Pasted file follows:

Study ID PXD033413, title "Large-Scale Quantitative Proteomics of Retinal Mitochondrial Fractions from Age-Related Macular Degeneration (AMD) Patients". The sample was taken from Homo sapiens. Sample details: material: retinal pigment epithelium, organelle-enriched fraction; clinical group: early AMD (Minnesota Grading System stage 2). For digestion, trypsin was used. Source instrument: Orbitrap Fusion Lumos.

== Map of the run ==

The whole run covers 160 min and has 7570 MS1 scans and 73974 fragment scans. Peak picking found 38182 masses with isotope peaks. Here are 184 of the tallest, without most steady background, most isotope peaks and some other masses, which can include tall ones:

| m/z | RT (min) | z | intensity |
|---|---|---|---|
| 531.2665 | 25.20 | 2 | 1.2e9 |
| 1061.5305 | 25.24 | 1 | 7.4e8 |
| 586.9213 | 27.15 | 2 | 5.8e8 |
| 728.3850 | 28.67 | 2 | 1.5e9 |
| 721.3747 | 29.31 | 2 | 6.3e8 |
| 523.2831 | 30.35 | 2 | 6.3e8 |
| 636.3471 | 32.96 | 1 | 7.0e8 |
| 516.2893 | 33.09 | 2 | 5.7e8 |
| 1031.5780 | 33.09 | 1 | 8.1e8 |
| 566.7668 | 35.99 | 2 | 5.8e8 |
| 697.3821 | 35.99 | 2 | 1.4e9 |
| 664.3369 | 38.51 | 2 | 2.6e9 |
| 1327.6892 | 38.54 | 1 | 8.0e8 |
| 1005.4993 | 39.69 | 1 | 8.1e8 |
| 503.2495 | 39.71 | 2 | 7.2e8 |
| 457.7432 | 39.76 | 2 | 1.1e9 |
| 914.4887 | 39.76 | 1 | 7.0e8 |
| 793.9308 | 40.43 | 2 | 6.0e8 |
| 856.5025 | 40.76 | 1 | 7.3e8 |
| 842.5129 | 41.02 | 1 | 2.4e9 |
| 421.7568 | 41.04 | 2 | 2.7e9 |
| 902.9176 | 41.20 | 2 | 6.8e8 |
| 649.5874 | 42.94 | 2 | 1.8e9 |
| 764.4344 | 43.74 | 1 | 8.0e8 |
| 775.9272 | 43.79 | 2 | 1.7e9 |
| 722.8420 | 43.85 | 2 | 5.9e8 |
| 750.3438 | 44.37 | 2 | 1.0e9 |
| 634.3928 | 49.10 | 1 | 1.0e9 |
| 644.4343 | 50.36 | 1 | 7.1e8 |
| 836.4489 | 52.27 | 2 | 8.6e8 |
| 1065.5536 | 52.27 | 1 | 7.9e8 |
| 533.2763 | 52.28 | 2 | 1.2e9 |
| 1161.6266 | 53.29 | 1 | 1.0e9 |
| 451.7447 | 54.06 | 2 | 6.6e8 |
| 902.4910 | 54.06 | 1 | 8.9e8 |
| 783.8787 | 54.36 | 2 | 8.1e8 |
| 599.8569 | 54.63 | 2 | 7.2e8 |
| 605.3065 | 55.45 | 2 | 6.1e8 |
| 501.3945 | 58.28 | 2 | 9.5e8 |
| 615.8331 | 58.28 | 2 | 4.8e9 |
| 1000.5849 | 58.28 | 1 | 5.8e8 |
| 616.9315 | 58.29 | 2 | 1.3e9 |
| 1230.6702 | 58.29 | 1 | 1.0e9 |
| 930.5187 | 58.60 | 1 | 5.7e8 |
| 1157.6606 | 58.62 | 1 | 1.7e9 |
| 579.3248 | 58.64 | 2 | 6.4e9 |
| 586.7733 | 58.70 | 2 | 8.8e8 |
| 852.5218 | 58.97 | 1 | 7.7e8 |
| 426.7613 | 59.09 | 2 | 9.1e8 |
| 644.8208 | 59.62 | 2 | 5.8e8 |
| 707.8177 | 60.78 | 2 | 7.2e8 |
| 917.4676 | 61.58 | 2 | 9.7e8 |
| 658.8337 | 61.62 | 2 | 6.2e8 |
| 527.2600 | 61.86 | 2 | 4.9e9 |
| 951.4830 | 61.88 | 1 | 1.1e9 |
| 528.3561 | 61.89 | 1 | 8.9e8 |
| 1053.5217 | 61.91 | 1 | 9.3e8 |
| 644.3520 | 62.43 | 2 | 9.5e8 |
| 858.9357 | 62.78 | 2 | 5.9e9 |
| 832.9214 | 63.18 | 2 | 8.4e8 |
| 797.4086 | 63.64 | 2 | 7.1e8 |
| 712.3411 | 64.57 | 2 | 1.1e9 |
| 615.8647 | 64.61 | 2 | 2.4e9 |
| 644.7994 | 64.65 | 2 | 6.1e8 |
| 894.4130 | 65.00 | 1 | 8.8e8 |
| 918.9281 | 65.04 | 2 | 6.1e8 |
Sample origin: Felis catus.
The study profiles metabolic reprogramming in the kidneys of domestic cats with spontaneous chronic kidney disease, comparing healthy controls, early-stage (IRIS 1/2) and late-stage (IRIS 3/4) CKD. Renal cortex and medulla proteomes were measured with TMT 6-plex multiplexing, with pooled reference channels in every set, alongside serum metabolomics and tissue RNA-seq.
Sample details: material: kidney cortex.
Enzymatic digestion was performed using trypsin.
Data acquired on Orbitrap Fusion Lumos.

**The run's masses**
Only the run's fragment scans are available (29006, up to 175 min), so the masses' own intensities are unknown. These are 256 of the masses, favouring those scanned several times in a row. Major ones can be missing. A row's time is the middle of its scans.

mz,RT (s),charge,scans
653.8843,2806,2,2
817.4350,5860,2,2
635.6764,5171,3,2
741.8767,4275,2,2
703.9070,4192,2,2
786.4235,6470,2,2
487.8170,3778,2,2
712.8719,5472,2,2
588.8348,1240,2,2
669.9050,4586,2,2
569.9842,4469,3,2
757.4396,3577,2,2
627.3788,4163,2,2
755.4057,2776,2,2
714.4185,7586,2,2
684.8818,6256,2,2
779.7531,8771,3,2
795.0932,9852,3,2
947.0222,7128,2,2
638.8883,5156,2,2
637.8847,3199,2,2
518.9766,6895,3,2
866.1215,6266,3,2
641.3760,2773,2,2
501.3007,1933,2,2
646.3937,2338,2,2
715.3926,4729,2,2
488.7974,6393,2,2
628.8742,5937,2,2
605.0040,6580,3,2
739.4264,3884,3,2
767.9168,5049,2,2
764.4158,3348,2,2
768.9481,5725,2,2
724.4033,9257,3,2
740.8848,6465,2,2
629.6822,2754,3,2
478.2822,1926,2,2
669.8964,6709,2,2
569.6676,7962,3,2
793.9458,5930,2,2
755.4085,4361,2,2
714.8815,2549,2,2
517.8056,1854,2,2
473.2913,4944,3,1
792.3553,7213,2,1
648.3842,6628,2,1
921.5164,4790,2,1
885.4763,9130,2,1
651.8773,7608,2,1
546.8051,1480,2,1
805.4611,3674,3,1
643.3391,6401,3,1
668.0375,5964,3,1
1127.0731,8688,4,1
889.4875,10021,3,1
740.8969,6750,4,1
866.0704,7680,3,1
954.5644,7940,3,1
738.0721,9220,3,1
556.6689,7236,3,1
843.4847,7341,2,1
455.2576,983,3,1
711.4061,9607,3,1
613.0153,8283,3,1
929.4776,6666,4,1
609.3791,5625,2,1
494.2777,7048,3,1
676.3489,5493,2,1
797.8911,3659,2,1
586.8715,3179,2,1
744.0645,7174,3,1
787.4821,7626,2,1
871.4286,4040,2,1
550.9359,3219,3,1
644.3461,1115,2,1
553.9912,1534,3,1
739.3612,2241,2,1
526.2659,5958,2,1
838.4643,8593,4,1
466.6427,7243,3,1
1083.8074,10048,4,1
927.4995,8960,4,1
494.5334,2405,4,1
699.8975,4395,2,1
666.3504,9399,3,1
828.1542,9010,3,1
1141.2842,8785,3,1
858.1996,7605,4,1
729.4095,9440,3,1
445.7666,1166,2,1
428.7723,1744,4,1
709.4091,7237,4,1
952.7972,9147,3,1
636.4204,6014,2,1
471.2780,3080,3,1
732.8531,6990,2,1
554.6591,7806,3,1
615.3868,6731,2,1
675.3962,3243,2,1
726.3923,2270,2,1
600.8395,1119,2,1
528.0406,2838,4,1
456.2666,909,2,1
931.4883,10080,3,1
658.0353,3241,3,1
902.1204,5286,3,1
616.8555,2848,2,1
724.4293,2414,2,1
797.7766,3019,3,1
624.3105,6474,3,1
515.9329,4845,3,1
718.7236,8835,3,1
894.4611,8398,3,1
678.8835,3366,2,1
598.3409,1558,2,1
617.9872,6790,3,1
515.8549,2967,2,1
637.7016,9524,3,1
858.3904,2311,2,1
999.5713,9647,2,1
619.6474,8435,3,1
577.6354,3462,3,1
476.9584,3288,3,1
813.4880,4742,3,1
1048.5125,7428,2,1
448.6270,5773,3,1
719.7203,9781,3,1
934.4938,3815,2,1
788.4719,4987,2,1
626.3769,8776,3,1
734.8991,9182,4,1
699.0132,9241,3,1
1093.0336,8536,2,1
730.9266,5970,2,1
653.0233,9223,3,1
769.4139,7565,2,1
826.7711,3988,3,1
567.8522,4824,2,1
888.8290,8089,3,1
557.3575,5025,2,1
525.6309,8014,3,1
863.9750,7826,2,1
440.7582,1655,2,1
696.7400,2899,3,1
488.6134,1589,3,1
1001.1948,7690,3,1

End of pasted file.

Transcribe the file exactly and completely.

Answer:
Study ID PXD033413, title "Large-Scale Quantitative Proteomics of Retinal Mitochondrial Fractions from Age-Related Macular Degeneration (AMD) Patients". The sample was taken from Homo sapiens. Sample details: material: retinal pigment epithelium, organelle-enriched fraction; clinical group: early AMD (Minnesota Grading System stage 2). For digestion, trypsin was used. Source instrument: Orbitrap Fusion Lumos.

== Map of the run ==

The whole run covers 160 min and has 7570 MS1 scans and 73974 fragment scans. Peak picking found 38182 masses with isotope peaks. Here are 184 of the tallest, without most steady background, most isotope peaks and some other masses, which can include tall ones:

| m/z | RT (min) | z | intensity |
|---|---|---|---|
| 531.2665 | 25.20 | 2 | 1.2e9 |
| 1061.5305 | 25.24 | 1 | 7.4e8 |
| 586.9213 | 27.15 | 2 | 5.8e8 |
| 728.3850 | 28.67 | 2 | 1.5e9 |
| 721.3747 | 29.31 | 2 | 6.3e8 |
| 523.2831 | 30.35 | 2 | 6.3e8 |
| 636.3471 | 32.96 | 1 | 7.0e8 |
| 516.2893 | 33.09 | 2 | 5.7e8 |
| 1031.5780 | 33.09 | 1 | 8.1e8 |
| 566.7668 | 35.99 | 2 | 5.8e8 |
| 697.3821 | 35.99 | 2 | 1.4e9 |
| 664.3369 | 38.51 | 2 | 2.6e9 |
| 1327.6892 | 38.54 | 1 | 8.0e8 |
| 1005.4993 | 39.69 | 1 | 8.1e8 |
| 503.2495 | 39.71 | 2 | 7.2e8 |
| 457.7432 | 39.76 | 2 | 1.1e9 |
| 914.4887 | 39.76 | 1 | 7.0e8 |
| 793.9308 | 40.43 | 2 | 6.0e8 |
| 856.5025 | 40.76 | 1 | 7.3e8 |
| 842.5129 | 41.02 | 1 | 2.4e9 |
| 421.7568 | 41.04 | 2 | 2.7e9 |
| 902.9176 | 41.20 | 2 | 6.8e8 |
| 649.5874 | 42.94 | 2 | 1.8e9 |
| 764.4344 | 43.74 | 1 | 8.0e8 |
| 775.9272 | 43.79 | 2 | 1.7e9 |
| 722.8420 | 43.85 | 2 | 5.9e8 |
| 750.3438 | 44.37 | 2 | 1.0e9 |
| 634.3928 | 49.10 | 1 | 1.0e9 |
| 644.4343 | 50.36 | 1 | 7.1e8 |
| 836.4489 | 52.27 | 2 | 8.6e8 |
| 1065.5536 | 52.27 | 1 | 7.9e8 |
| 533.2763 | 52.28 | 2 | 1.2e9 |
| 1161.6266 | 53.29 | 1 | 1.0e9 |
| 451.7447 | 54.06 | 2 | 6.6e8 |
| 902.4910 | 54.06 | 1 | 8.9e8 |
| 783.8787 | 54.36 | 2 | 8.1e8 |
| 599.8569 | 54.63 | 2 | 7.2e8 |
| 605.3065 | 55.45 | 2 | 6.1e8 |
| 501.3945 | 58.28 | 2 | 9.5e8 |
| 615.8331 | 58.28 | 2 | 4.8e9 |
| 1000.5849 | 58.28 | 1 | 5.8e8 |
| 616.9315 | 58.29 | 2 | 1.3e9 |
| 1230.6702 | 58.29 | 1 | 1.0e9 |
| 930.5187 | 58.60 | 1 | 5.7e8 |
| 1157.6606 | 58.62 | 1 | 1.7e9 |
| 579.3248 | 58.64 | 2 | 6.4e9 |
| 586.7733 | 58.70 | 2 | 8.8e8 |
| 852.5218 | 58.97 | 1 | 7.7e8 |
| 426.7613 | 59.09 | 2 | 9.1e8 |
| 644.8208 | 59.62 | 2 | 5.8e8 |
| 707.8177 | 60.78 | 2 | 7.2e8 |
| 917.4676 | 61.58 | 2 | 9.7e8 |
| 658.8337 | 61.62 | 2 | 6.2e8 |
| 527.2600 | 61.86 | 2 | 4.9e9 |
| 951.4830 | 61.88 | 1 | 1.1e9 |
| 528.3561 | 61.89 | 1 | 8.9e8 |
| 1053.5217 | 61.91 | 1 | 9.3e8 |
| 644.3520 | 62.43 | 2 | 9.5e8 |
| 858.9357 | 62.78 | 2 | 5.9e9 |
| 832.9214 | 63.18 | 2 | 8.4e8 |
| 797.4086 | 63.64 | 2 | 7.1e8 |
| 712.3411 | 64.57 | 2 | 1.1e9 |
| 615.8647 | 64.61 | 2 | 2.4e9 |
| 644.7994 | 64.65 | 2 | 6.1e8 |
| 894.4130 | 65.00 | 1 | 8.8e8 |
| 918.9281 | 65.04 | 2 | 6.1e8 |
Sample origin: Felis catus.
The study profiles metabolic reprogramming in the kidneys of domestic cats with spontaneous chronic kidney disease, comparing healthy controls, early-stage (IRIS 1/2) and late-stage (IRIS 3/4) CKD. Renal cortex and medulla proteomes were measured with TMT 6-plex multiplexing, with pooled reference channels in every set, alongside serum metabolomics and tissue RNA-seq.
Sample details: material: kidney cortex.
Enzymatic digestion was performed using trypsin.
Data acquired on Orbitrap Fusion Lumos.

**The run's masses**
Only the run's fragment scans are available (29006, up to 175 min), so the masses' own intensities are unknown. These are 256 of the masses, favouring those scanned several times in a row. Major ones can be missing. A row's time is the middle of its scans.

mz,RT (s),charge,scans
653.8843,2806,2,2
817.4350,5860,2,2
635.6764,5171,3,2
741.8767,4275,2,2
703.9070,4192,2,2
786.4235,6470,2,2
487.8170,3778,2,2
712.8719,5472,2,2
588.8348,1240,2,2
669.9050,4586,2,2
569.9842,4469,3,2
757.4396,3577,2,2
627.3788,4163,2,2
755.4057,2776,2,2
714.4185,7586,2,2
684.8818,6256,2,2
779.7531,8771,3,2
795.0932,9852,3,2
947.0222,7128,2,2
638.8883,5156,2,2
637.8847,3199,2,2
518.9766,6895,3,2
866.1215,6266,3,2
641.3760,2773,2,2
501.3007,1933,2,2
646.3937,2338,2,2
715.3926,4729,2,2
488.7974,6393,2,2
628.8742,5937,2,2
605.0040,6580,3,2
739.4264,3884,3,2
767.9168,5049,2,2
764.4158,3348,2,2
768.9481,5725,2,2
724.4033,9257,3,2
740.8848,6465,2,2
629.6822,2754,3,2
478.2822,1926,2,2
669.8964,6709,2,2
569.6676,7962,3,2
793.9458,5930,2,2
755.4085,4361,2,2
714.8815,2549,2,2
517.8056,1854,2,2
473.2913,4944,3,1
792.3553,7213,2,1
648.3842,6628,2,1
921.5164,4790,2,1
885.4763,9130,2,1
651.8773,7608,2,1
546.8051,1480,2,1
805.4611,3674,3,1
643.3391,6401,3,1
668.0375,5964,3,1
1127.0731,8688,4,1
889.4875,10021,3,1
740.8969,6750,4,1
866.0704,7680,3,1
954.5644,7940,3,1
738.0721,9220,3,1
556.6689,7236,3,1
843.4847,7341,2,1
455.2576,983,3,1
711.4061,9607,3,1
613.0153,8283,3,1
929.4776,6666,4,1
609.3791,5625,2,1
494.2777,7048,3,1
676.3489,5493,2,1
797.8911,3659,2,1
586.8715,3179,2,1
744.0645,7174,3,1
787.4821,7626,2,1
871.4286,4040,2,1
550.9359,3219,3,1
644.3461,1115,2,1
553.9912,1534,3,1
739.3612,2241,2,1
526.2659,5958,2,1
838.4643,8593,4,1
466.6427,7243,3,1
1083.8074,10048,4,1
927.4995,8960,4,1
494.5334,2405,4,1
699.8975,4395,2,1
666.3504,9399,3,1
828.1542,9010,3,1
1141.2842,8785,3,1
858.1996,7605,4,1
729.4095,9440,3,1
445.7666,1166,2,1
428.7723,1744,4,1
709.4091,7237,4,1
952.7972,9147,3,1
636.4204,6014,2,1
471.2780,3080,3,1
732.8531,6990,2,1
554.6591,7806,3,1
615.3868,6731,2,1
675.3962,3243,2,1
726.3923,2270,2,1
600.8395,1119,2,1
528.0406,2838,4,1
456.2666,909,2,1
931.4883,10080,3,1
658.0353,3241,3,1
902.1204,5286,3,1
616.8555,2848,2,1
724.4293,2414,2,1
797.7766,3019,3,1
624.3105,6474,3,1
515.9329,4845,3,1
718.7236,8835,3,1
894.4611,8398,3,1
678.8835,3366,2,1
598.3409,1558,2,1
617.9872,6790,3,1
515.8549,2967,2,1
637.7016,9524,3,1
858.3904,2311,2,1
999.5713,9647,2,1
619.6474,8435,3,1
577.6354,3462,3,1
476.9584,3288,3,1
813.4880,4742,3,1
1048.5125,7428,2,1
448.6270,5773,3,1
719.7203,9781,3,1
934.4938,3815,2,1
788.4719,4987,2,1
626.3769,8776,3,1
734.8991,9182,4,1
699.0132,9241,3,1
1093.0336,8536,2,1
730.9266,5970,2,1
653.0233,9223,3,1
769.4139,7565,2,1
826.7711,3988,3,1
567.8522,4824,2,1
888.8290,8089,3,1
557.3575,5025,2,1
525.6309,8014,3,1
863.9750,7826,2,1
440.7582,1655,2,1
696.7400,2899,3,1
488.6134,1589,3,1
1001.1948,7690,3,1